B Remedies – Statutory and Common Law - The Law of Workplace Sexual Harassment in Canada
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B Remedies – Statutory and Common Law

B Remedies – Statutory and Common Law

The Statutory Process

The first remedy is to file a complaint with the relevant human rights body. This relief, of course, is available to any person in Canada.

Civil Law Suit – Ontario Only

In Ontario, presuming that the individual is governed by provincial and not federal law, there is a second manner of seeking a human rights remedy. Ontario amended its legislation 1 on June 30, 2008 to allow civil claims for a breach of a human rights violation when included with another civil claim. Hence a plaintiff suing for wrongful dismissal, or any other remedy, may also add a claim, where appropriate, for damages and other relief for a human rights violation.

Prior to June 30, 2008, civil actions alleging human rights violations were used to support an argument of a claim for breach of good faith and fair dealing as was contemplated in Wallace v United Grain Growers, discussed below.

Aggravated or Punitive damages – All Jurisdictions

In October of 1997, the Supreme Court of Canada decided in Wallace v United Grain Growers that the employer owed a “duty of fair dealing and good faith” to employees at the time of termination.

The Court also stated for the first time, that if there was a breach of that duty, the court should increase the usual notice period. In this case, the company had made cause allegations against the plaintiff, which it dropped on the eve of trial – this was the basis of the breach of the duty of good faith.

After Wallace, many trial and appellate decisions allowed for an increased notice period based on a violation of the human rights statute. 2 These cases are no longer good law as a further Supreme Court decision  released in the summer of 2008, changed the common law remedy dramatically. 3

The Supreme Court then determined that had such a breach of the human rights code been actionable, that a court should not increase the notice period to compensate for emotional harm, but rather should award damages for emotional distress, where proven.

The Court also determined that absent a contrary provision in the enabling legislation, the sole remedy for asserting a breach of the relevant human rights legislation is the administrative complaint process under the pertinent human rights statute.

Accordingly, the earlier cases using a human rights code violation to increase the notice period are no longer good law.

It remains arguable the conduct which may fit the rubric of sexual harassment may be argued as unfair conduct, where termination has resulted from such conduct, and hence be used to support an aggravated damage claim within this definition.

To do so, the claim would require different vocabulary to describe the conduct in question other than sexual harassment, such as a common law tort, as such a claim based solely upon a breach of the Code was no longer actionable.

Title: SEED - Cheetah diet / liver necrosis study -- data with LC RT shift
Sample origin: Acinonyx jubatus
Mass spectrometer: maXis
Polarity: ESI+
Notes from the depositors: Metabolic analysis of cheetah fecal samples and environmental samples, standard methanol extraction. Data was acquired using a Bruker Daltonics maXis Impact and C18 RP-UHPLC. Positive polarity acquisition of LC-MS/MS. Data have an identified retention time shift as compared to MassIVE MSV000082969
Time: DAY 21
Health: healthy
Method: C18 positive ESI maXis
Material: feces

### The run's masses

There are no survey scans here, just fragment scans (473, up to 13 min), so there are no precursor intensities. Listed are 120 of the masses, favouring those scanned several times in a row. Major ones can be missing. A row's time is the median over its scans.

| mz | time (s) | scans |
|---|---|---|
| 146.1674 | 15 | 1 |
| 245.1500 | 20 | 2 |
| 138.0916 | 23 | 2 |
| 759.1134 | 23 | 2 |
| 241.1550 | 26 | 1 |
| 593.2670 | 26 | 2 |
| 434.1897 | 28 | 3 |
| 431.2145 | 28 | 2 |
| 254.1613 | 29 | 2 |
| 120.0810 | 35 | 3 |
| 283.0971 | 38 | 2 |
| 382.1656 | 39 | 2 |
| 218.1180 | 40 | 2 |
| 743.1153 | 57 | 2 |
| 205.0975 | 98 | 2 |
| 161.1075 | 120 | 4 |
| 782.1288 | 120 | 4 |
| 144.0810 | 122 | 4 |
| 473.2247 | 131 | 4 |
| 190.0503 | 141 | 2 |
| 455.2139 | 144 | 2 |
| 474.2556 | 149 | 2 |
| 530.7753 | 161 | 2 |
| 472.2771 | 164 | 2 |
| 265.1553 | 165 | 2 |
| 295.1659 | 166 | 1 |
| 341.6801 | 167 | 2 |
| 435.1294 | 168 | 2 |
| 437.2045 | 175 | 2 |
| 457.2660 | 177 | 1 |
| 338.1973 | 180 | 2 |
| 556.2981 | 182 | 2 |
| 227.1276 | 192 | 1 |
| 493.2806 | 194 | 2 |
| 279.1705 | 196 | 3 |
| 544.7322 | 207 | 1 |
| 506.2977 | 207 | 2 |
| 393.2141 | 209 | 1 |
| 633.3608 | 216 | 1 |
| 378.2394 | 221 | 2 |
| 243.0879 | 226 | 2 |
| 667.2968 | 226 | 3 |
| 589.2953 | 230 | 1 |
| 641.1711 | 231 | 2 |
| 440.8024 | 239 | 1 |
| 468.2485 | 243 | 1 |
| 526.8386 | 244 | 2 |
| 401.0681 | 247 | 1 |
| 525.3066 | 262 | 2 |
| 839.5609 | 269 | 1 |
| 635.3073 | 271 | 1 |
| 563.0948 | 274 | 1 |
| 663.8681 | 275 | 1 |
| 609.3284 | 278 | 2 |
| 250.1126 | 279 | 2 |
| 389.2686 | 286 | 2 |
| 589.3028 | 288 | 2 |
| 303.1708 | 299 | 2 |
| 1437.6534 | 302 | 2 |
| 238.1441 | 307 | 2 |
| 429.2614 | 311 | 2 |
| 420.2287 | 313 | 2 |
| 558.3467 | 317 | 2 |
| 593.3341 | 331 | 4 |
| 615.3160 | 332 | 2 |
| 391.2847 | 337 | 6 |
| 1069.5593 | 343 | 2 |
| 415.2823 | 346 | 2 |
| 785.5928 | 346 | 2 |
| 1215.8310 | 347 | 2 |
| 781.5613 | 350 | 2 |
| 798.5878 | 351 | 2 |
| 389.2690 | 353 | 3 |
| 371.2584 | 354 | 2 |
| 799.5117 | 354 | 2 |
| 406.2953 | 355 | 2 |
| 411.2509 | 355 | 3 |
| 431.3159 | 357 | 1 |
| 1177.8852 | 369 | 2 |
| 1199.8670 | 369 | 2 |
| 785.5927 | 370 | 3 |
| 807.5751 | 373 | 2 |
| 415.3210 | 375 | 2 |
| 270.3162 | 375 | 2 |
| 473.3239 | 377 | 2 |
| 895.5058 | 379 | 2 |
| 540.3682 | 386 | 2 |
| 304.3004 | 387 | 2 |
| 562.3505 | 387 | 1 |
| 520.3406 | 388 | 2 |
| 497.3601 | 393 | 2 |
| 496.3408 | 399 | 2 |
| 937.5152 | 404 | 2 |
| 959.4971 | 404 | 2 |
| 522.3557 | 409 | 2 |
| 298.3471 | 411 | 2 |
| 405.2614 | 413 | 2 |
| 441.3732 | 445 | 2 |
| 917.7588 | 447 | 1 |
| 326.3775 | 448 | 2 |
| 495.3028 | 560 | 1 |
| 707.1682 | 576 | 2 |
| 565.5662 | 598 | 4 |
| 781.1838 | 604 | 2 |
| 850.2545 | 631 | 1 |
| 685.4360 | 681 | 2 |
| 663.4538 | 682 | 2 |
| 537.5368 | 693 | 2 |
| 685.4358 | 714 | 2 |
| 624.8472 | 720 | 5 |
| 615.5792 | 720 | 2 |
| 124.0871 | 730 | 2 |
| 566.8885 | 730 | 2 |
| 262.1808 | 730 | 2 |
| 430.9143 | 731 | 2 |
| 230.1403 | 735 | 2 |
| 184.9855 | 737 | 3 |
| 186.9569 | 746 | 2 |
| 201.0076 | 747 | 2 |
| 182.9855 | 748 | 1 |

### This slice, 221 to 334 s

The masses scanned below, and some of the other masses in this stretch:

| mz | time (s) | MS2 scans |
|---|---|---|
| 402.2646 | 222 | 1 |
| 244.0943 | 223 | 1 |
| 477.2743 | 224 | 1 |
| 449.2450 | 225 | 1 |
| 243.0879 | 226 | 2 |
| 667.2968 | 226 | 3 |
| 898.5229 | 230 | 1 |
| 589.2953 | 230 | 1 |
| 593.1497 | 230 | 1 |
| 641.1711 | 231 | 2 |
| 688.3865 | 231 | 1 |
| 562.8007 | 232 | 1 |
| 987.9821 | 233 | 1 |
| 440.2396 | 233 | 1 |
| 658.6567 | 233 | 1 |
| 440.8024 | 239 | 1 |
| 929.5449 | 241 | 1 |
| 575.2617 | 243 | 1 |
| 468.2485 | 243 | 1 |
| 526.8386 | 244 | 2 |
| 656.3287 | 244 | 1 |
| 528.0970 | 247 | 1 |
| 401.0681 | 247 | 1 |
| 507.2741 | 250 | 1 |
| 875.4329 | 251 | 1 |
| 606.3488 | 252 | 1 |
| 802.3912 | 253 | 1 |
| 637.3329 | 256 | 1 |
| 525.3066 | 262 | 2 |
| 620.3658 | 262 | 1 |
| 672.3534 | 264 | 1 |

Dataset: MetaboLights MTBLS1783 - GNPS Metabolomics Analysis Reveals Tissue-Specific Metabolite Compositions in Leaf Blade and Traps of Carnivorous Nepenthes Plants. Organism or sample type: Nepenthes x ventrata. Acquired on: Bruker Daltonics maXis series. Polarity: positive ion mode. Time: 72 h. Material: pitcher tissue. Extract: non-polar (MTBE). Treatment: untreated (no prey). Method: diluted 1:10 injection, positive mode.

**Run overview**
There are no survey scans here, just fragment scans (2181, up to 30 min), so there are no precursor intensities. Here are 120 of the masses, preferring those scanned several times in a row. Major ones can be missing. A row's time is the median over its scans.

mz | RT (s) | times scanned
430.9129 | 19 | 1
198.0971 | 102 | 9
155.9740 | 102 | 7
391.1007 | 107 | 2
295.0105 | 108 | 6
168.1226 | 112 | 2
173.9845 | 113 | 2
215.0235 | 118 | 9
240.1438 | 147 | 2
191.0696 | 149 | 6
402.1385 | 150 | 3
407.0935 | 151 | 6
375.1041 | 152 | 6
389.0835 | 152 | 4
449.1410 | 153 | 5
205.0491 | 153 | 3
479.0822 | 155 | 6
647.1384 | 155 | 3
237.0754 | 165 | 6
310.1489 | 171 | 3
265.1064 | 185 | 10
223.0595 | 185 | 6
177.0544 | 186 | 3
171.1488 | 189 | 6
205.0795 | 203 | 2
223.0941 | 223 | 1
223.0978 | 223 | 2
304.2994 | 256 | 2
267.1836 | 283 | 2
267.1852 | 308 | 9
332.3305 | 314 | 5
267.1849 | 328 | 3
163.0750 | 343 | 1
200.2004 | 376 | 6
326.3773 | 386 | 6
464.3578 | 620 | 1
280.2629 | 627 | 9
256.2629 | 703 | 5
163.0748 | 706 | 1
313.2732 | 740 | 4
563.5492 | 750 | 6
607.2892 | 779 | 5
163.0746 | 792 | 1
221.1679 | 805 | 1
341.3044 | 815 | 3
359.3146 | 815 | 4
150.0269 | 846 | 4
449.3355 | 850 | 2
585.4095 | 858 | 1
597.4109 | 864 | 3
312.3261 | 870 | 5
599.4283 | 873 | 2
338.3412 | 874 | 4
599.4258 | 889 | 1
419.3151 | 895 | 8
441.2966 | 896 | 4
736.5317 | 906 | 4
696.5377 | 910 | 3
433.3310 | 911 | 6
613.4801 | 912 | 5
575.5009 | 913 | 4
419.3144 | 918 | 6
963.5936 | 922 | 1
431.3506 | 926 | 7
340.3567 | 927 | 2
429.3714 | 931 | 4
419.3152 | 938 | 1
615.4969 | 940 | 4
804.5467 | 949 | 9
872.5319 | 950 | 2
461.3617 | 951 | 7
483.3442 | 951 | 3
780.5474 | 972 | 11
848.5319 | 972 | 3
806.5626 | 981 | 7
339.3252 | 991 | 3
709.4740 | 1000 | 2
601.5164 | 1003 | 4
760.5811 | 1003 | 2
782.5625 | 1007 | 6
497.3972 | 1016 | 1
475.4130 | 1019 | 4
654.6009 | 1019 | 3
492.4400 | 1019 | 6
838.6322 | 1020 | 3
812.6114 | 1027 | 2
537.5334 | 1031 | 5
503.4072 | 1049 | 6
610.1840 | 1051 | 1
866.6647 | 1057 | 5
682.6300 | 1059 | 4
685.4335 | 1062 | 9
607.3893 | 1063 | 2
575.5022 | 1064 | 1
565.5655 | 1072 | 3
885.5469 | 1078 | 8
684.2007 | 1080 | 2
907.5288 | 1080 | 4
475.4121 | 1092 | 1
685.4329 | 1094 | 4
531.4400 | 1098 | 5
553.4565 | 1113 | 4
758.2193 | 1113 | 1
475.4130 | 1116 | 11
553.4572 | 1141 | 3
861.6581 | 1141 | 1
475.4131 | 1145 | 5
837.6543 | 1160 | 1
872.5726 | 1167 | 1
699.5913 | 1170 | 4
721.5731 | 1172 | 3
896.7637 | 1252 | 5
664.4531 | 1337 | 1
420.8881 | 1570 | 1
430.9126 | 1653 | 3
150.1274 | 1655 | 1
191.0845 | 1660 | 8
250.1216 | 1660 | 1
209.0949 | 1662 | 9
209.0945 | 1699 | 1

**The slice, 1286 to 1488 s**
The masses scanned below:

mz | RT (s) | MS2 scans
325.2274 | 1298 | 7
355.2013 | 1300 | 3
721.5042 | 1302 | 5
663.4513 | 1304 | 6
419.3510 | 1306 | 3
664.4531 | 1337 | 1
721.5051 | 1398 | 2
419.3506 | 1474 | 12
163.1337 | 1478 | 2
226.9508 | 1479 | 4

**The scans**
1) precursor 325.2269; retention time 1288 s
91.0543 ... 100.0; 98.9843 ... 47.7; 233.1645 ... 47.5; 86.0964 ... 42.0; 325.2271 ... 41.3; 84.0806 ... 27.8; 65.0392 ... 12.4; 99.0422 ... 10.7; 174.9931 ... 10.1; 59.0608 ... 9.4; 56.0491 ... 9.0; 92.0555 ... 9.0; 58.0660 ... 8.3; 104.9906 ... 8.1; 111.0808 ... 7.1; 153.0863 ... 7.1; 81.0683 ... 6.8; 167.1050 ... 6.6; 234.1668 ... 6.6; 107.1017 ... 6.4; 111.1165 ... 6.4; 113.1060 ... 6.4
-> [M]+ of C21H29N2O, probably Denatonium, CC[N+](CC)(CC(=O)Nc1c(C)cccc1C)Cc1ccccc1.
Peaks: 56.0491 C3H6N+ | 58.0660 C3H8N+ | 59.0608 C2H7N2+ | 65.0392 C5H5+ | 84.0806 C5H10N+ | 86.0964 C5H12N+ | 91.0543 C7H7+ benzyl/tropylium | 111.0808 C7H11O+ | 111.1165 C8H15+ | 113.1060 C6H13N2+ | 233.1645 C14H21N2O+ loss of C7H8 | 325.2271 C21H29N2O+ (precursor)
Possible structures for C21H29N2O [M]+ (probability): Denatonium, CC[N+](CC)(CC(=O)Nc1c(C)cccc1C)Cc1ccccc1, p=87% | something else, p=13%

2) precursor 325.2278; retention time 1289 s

The Supreme Court of Canada revised Wallace in its 2008 decision in Honda v Keays. Damages for emotional distress resulting from unfair conduct at the time of dismissal will give rise to a compensable claim for aggravated or moral damages.

These issues are reviewed in detail here.

The Traditional Torts

A civil action may also be commenced independently of the relief set out in the relevant statute, using traditional common law tort claims. Such actions have included pleas based on the intentional infliction of mental distress, assault, battery, breach of fiduciary duty, and the negligent infliction of emotional suffering 4 against the employer for failing in its duty to maintain a safe work environment.

Tort claims, it must be recalled, are not closed. The innovation of counsel may well lead to new actions. The torts of intentional infliction of emotional harm and the negligent variation are also reviewed in detail here.

Where there is a criminal conviction, in Ontario, a civil claim may invoke the provisions of the Victims’ Bill of Rights, in the case of a sexual assault or an attempted one. In that event, emotional distress damages are presumed, as is the case in the tort of battery.

Aggravated damages and claims for prospective lost income, when awarded in the tort claims, have tended recently to be higher than the awards expected in the human rights forum. In addition, most human rights tribunals are not empowered to award punitive damages and when empowered to do so, tend to be modest or are capped by the statute.


  1. section 46.1 Ontario Human Rights Code
  2. Such conclusions were reached in Skopitz v Intercorp Excelle, which was based on a disability claim and Galbraith v Acres (affirmed on appeal) which was based on age
  3. Honda v Keays
  4. The negligence claim is controversial. To date it has been foreclosed in Ontario and Nova Scotia and allowed in B.C.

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